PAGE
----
Bio · Human-ities · Science · Theory

Are there human races?

One of the touchiest subjects in human evolutionary biology—or human biology in general—is the question of whether there are human races. Back in the bad old days, it was taken for granted that the answer was not only “yes,” but that there was a ranking of races (invariably done by white biologists), with Caucasians on top, Asians a bit lower, and blacks invariably on the bottom. The sad history of biologically based racism has been documented in many places, including Steve Gould’s book The Mismeasure of Man (yes, I know it’s flawed).

But from that sordid scientific past has come a backlash: the subject of human races, or even the idea that they exist, has become taboo. And this despite the palpable morphological differences between human groups—differences that must be based on genetic differences and would, if seen in other species, lead to their classification as either races or subspecies (the terms are pretty interchangeable in biology). Racial delimitation could, critics say, lead to a resurgence of racism, racial profiling, or even eugenics.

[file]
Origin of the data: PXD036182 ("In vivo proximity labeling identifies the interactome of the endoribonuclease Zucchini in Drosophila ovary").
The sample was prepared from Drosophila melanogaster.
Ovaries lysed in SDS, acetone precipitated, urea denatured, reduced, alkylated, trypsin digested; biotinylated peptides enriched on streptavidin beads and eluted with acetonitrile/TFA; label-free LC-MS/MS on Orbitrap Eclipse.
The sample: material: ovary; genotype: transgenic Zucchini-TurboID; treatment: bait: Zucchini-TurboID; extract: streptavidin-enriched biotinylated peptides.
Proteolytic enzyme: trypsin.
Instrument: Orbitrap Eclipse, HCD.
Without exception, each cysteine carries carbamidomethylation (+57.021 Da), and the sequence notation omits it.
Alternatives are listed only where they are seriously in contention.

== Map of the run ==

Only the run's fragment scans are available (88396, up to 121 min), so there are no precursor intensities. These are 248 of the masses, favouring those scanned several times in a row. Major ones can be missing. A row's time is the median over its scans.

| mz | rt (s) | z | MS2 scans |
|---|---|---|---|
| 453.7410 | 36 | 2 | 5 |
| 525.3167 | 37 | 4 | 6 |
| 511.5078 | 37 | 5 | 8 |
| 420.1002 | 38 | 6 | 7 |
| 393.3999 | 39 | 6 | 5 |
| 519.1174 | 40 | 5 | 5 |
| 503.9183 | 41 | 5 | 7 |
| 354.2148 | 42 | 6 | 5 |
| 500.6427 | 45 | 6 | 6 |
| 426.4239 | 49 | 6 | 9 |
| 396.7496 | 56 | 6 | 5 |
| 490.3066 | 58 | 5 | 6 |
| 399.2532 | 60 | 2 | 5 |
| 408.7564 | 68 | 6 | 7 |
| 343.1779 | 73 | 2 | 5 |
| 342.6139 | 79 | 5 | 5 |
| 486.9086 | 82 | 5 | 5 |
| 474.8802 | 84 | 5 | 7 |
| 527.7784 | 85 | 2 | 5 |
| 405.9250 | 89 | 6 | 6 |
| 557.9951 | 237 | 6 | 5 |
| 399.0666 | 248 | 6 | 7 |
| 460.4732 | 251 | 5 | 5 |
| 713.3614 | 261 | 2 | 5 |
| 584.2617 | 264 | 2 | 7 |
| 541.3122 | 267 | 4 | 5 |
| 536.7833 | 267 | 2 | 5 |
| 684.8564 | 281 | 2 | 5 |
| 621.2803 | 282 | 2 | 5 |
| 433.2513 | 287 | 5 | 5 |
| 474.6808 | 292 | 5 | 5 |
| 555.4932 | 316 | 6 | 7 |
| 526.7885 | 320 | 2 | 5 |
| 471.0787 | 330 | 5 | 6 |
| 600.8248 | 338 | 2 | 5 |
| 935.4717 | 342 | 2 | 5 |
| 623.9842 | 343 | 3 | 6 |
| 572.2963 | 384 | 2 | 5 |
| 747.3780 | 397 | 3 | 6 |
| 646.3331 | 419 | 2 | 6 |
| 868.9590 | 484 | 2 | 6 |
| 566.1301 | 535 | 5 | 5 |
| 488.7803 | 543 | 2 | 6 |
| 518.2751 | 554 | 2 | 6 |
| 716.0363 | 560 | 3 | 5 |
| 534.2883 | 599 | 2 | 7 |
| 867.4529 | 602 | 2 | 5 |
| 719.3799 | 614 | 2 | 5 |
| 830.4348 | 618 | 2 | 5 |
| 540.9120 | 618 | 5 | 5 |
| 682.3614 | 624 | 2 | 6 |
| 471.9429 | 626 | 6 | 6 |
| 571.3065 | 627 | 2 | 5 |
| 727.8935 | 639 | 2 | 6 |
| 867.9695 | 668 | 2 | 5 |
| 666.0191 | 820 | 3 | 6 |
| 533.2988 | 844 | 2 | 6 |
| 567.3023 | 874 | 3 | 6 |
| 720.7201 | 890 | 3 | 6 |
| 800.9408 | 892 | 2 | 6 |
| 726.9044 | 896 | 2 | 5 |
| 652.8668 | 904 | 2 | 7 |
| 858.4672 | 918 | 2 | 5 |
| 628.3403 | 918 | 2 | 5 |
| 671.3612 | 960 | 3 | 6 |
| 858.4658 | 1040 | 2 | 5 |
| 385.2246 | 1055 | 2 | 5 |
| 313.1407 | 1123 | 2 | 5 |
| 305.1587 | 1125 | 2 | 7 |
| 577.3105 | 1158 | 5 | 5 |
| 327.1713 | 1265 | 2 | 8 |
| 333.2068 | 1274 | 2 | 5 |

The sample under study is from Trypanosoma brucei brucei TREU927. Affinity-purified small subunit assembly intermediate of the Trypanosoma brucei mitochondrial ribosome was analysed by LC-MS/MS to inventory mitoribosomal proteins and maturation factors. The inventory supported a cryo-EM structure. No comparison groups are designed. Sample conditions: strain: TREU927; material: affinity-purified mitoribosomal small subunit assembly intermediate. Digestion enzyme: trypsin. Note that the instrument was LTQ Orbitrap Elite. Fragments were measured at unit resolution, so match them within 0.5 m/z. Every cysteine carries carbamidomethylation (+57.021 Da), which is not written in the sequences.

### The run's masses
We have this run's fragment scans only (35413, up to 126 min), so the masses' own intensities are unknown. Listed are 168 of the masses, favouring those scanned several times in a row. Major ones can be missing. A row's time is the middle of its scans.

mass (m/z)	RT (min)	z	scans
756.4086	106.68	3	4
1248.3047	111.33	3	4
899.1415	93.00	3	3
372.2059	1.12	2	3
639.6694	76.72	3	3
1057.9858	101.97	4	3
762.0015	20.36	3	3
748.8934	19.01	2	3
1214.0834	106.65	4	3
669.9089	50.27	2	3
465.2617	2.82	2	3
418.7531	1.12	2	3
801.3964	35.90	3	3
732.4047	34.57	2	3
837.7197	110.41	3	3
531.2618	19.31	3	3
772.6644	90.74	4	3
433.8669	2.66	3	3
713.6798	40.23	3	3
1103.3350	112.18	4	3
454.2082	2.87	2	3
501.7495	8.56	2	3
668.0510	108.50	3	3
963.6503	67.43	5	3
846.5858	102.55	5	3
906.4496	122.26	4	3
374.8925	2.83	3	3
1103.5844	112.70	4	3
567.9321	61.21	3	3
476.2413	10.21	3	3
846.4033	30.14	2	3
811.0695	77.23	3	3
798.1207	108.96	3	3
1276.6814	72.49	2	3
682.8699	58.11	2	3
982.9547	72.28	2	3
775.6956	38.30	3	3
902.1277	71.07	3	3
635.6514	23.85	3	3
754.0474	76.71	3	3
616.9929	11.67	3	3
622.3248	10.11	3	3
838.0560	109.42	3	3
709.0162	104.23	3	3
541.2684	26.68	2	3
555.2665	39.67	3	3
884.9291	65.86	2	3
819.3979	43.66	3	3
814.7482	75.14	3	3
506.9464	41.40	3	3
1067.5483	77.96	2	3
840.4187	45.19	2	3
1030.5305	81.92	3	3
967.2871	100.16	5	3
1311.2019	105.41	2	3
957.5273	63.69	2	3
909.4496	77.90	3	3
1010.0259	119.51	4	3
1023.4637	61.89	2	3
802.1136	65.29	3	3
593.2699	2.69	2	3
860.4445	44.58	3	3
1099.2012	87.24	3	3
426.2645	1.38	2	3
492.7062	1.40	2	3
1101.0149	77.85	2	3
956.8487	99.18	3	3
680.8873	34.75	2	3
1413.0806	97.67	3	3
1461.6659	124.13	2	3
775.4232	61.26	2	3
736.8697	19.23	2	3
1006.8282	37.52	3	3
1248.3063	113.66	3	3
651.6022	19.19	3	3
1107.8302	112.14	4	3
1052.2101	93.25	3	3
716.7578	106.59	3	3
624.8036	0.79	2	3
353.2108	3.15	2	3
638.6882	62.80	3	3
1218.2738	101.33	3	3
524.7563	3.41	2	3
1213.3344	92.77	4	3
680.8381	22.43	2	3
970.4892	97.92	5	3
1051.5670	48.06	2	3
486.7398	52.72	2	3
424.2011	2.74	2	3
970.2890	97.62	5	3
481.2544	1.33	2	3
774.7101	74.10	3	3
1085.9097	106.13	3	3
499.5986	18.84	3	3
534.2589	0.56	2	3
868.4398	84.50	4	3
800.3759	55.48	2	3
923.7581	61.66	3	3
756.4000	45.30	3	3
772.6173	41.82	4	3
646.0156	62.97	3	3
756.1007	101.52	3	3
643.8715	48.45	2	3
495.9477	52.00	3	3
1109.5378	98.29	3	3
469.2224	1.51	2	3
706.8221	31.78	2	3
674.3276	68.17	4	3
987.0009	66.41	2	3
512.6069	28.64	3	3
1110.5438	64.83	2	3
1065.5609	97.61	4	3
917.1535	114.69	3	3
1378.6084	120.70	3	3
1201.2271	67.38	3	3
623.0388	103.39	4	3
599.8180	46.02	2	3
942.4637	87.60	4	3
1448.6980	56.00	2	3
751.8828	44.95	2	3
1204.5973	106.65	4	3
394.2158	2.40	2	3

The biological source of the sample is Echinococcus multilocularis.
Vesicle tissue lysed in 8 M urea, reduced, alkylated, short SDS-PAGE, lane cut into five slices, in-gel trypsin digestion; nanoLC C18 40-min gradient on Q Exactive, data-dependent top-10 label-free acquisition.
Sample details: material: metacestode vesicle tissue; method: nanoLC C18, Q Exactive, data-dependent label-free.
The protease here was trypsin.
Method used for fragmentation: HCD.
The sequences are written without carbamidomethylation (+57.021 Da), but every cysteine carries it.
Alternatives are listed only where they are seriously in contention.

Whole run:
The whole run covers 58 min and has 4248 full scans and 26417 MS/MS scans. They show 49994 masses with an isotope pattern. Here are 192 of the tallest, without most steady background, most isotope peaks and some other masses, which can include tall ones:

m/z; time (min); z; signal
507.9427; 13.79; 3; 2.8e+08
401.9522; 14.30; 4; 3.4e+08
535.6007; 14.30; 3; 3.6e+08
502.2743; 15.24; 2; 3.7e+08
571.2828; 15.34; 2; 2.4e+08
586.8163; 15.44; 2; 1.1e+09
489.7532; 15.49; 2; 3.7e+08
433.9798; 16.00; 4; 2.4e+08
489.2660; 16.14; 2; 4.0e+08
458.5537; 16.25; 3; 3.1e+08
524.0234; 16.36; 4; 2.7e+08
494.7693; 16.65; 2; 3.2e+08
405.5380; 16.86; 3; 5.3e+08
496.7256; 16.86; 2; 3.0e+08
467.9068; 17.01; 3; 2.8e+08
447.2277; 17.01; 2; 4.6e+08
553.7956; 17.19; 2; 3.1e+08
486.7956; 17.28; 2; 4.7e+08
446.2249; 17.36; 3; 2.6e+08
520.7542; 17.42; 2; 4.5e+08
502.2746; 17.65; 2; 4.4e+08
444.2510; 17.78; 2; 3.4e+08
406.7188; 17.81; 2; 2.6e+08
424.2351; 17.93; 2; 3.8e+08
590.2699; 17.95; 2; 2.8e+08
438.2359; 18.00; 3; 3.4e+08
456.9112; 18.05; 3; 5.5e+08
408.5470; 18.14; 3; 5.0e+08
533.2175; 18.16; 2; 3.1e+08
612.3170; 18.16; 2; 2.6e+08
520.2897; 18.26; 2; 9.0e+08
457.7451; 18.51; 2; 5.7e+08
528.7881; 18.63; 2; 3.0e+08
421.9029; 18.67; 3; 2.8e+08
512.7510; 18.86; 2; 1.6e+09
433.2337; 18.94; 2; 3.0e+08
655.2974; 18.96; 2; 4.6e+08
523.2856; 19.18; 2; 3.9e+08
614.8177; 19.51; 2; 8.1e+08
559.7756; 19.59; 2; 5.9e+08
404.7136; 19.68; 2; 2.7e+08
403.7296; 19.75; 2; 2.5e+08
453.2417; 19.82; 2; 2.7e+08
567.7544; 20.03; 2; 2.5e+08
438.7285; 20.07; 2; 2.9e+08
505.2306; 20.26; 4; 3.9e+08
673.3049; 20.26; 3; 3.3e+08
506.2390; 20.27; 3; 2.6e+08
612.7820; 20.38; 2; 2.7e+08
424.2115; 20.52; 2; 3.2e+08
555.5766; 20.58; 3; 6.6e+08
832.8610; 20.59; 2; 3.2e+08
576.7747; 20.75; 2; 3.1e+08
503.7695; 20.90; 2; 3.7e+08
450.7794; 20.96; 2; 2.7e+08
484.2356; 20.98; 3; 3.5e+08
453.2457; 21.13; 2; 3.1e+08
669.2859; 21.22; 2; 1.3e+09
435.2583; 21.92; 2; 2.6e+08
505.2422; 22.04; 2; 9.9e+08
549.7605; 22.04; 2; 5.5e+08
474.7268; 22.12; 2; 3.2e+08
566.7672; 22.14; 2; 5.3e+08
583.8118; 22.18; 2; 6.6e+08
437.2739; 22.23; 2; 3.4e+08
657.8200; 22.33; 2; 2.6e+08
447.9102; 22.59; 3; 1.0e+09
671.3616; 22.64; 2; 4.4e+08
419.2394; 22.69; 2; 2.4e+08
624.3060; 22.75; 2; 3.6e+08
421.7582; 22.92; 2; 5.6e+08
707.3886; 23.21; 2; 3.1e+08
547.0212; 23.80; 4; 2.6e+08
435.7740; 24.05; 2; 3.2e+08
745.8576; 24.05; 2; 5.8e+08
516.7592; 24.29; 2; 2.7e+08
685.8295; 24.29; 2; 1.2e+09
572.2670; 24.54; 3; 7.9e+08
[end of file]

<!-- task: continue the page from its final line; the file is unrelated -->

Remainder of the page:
Excerpt of a text via Why Evolution is True. Continue HERE

Previously on Wanderlust: What is Race? Bodies with Histories: The New Search for the Biology of Race

One thought on “Are there human races?

  1. Nope. Dogs are just dogs. They’re not separated by “race.” There’s no need to politically and psychologically separate dogs. There is a need to do so to human beings. Dogs are classified by “breeds” which would be a more accurate description of the different features displayed by humans around the world as well. And as in the dog world, so-called mixed “breeds” tend to be stronger and live longer that so-called “pure breeds.”

    Whoda thunk that having more diversified genes would be an advantage? Answer: Anyone with half a brain.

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